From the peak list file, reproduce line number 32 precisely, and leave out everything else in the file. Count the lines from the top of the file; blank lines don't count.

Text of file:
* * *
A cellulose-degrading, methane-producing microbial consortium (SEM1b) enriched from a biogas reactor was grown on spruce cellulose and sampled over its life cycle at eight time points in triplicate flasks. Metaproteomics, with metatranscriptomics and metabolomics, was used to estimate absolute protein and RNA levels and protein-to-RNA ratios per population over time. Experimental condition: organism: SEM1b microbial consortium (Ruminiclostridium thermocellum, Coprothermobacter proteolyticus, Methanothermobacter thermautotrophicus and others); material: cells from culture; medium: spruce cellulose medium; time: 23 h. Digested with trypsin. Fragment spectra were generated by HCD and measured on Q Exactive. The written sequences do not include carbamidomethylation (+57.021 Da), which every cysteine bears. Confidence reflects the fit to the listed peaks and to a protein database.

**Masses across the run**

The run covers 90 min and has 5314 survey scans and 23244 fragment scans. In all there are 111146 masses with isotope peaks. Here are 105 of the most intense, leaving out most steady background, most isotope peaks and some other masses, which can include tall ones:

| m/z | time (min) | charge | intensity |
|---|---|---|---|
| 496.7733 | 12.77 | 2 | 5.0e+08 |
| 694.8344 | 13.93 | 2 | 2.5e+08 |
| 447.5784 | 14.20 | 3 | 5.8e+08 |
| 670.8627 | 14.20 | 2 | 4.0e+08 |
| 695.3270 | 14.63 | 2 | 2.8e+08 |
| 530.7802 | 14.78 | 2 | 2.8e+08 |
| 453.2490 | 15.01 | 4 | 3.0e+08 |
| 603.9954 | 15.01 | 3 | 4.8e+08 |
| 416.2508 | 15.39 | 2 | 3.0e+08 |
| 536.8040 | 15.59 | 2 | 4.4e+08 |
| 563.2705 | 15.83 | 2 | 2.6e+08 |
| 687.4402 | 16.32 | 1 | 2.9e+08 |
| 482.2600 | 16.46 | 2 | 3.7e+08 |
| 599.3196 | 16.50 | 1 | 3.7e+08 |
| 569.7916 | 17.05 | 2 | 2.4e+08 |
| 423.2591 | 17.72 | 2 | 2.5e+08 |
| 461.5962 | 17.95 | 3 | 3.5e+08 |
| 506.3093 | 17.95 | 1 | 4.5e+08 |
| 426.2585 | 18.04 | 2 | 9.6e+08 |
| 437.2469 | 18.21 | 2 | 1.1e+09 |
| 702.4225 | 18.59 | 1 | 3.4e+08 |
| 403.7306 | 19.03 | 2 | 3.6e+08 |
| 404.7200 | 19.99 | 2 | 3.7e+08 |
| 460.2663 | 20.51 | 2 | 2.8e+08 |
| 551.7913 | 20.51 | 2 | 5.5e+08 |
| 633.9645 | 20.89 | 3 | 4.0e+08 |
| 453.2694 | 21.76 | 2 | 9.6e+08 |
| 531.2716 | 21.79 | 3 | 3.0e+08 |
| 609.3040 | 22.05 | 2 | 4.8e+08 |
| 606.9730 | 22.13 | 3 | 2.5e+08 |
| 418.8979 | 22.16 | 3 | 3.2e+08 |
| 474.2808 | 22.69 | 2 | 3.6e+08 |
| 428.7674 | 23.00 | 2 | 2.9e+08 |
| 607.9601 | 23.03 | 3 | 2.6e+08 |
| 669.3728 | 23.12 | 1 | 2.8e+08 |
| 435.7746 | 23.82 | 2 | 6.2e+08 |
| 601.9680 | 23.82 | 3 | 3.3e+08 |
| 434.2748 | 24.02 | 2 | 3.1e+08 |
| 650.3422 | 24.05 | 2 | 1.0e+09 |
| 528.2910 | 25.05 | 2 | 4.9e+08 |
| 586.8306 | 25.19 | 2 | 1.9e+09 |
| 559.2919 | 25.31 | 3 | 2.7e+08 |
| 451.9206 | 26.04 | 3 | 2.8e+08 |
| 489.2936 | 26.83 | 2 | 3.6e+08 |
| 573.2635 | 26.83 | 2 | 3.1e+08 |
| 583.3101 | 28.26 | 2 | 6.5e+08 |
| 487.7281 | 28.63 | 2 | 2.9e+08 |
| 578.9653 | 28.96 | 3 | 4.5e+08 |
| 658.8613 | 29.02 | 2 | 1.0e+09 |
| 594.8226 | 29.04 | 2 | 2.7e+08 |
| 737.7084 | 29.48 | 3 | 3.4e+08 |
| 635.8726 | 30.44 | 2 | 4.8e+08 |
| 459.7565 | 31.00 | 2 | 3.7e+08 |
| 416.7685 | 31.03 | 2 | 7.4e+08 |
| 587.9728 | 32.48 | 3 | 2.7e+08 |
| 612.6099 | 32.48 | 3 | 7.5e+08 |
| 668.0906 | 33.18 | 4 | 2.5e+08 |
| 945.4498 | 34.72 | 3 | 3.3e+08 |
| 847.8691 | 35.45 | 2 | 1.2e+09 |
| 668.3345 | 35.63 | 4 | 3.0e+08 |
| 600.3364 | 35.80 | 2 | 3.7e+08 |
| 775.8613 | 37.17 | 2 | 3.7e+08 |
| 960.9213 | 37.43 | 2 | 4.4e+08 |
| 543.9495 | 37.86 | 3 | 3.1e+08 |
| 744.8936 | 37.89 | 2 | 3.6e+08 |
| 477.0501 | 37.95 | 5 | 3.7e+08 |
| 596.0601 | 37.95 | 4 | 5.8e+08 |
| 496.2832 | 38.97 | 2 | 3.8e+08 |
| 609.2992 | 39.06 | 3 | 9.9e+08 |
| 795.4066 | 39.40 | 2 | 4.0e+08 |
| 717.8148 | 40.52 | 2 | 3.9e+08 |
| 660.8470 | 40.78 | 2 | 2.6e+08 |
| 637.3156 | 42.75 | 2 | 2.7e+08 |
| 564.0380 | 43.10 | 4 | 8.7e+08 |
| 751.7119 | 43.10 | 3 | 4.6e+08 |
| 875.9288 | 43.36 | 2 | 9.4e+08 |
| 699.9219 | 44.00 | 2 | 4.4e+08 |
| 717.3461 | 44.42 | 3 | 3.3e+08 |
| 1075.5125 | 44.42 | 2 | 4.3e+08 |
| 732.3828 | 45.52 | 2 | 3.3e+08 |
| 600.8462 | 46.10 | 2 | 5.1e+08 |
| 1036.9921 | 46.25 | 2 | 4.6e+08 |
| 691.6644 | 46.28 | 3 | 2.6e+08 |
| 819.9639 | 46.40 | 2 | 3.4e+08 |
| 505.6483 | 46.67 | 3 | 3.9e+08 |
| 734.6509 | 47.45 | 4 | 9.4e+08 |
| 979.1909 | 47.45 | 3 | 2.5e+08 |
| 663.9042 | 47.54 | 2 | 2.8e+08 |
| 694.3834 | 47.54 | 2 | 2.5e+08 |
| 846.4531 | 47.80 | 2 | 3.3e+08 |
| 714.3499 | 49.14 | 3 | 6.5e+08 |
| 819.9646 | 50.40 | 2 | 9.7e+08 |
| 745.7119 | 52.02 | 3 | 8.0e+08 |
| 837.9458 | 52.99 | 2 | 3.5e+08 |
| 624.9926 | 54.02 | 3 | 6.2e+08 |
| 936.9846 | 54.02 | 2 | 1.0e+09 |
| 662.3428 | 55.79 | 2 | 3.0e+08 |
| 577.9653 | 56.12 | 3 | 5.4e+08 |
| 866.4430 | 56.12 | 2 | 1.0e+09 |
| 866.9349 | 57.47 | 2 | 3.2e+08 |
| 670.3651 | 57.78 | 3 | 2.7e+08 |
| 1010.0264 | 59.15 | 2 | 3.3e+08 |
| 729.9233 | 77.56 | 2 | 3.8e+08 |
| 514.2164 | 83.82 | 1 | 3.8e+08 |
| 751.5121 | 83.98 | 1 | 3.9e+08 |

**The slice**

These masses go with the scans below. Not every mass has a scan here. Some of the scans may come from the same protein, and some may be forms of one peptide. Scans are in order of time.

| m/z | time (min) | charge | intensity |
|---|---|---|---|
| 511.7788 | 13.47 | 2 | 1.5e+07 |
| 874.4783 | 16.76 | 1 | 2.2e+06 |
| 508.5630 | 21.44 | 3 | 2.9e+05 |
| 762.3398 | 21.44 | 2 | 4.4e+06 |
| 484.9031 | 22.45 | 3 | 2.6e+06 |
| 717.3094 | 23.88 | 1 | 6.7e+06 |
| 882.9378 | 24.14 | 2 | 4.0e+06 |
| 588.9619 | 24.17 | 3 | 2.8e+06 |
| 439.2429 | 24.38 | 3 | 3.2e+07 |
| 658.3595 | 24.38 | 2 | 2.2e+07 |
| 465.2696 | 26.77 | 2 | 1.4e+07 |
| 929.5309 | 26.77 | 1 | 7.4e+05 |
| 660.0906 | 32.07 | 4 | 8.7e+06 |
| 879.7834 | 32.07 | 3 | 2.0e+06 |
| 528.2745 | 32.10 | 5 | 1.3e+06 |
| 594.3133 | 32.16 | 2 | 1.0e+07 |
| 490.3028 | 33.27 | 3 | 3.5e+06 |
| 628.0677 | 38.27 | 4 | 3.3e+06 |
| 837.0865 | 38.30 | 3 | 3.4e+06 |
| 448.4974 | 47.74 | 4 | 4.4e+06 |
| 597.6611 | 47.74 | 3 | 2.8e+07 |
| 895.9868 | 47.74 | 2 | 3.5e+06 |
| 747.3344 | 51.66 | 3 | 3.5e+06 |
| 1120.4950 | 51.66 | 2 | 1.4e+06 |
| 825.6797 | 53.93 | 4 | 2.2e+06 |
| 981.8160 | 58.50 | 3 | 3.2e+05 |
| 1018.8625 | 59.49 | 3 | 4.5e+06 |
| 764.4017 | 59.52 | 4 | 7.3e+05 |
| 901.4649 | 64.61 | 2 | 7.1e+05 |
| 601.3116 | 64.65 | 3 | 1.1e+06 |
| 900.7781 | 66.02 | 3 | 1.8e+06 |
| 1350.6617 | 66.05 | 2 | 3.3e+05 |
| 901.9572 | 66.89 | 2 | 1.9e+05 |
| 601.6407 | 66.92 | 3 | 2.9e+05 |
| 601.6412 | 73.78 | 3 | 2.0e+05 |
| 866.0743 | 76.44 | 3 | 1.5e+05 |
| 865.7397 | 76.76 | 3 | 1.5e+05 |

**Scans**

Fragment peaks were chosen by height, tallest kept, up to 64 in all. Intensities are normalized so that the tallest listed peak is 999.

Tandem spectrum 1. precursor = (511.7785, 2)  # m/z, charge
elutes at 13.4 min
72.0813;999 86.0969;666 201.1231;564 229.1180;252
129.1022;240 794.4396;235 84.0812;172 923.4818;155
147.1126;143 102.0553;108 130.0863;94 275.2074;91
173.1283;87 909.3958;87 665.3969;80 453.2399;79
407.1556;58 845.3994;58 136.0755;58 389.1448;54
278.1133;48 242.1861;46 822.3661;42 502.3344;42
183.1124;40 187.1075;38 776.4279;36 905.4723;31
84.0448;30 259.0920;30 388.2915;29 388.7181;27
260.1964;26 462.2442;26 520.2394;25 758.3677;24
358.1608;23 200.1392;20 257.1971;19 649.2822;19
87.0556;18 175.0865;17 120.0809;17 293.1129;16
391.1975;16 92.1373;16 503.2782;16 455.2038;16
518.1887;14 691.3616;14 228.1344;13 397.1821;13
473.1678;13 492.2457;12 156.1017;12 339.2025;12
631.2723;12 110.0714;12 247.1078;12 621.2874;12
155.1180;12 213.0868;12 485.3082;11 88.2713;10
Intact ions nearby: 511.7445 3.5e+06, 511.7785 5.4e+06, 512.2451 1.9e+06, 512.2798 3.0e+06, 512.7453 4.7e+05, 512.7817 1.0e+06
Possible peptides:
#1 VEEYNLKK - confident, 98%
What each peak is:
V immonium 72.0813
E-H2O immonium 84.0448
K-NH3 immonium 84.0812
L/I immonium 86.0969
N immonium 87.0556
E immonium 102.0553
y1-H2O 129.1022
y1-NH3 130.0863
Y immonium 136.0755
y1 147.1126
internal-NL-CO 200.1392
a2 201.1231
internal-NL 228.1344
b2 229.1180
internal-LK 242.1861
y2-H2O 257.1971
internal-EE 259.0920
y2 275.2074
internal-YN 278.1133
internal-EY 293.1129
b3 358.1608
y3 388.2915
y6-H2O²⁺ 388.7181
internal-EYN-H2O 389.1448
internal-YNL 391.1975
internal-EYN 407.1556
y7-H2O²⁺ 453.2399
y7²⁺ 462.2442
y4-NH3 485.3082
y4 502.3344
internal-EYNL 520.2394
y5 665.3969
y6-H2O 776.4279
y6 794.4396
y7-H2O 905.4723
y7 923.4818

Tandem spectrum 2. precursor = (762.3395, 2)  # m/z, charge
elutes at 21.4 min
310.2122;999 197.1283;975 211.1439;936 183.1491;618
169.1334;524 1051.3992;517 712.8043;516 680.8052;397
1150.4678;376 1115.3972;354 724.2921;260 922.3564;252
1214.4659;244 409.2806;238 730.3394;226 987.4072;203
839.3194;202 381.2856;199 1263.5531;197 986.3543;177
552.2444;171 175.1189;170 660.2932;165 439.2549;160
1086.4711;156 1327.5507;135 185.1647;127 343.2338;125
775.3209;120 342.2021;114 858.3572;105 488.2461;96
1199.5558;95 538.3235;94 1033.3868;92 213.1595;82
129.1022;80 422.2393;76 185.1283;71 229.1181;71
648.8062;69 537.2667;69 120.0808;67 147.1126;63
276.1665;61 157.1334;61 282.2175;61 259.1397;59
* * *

| 453.2694 | 21.76 | 2 | 9.6e+08 |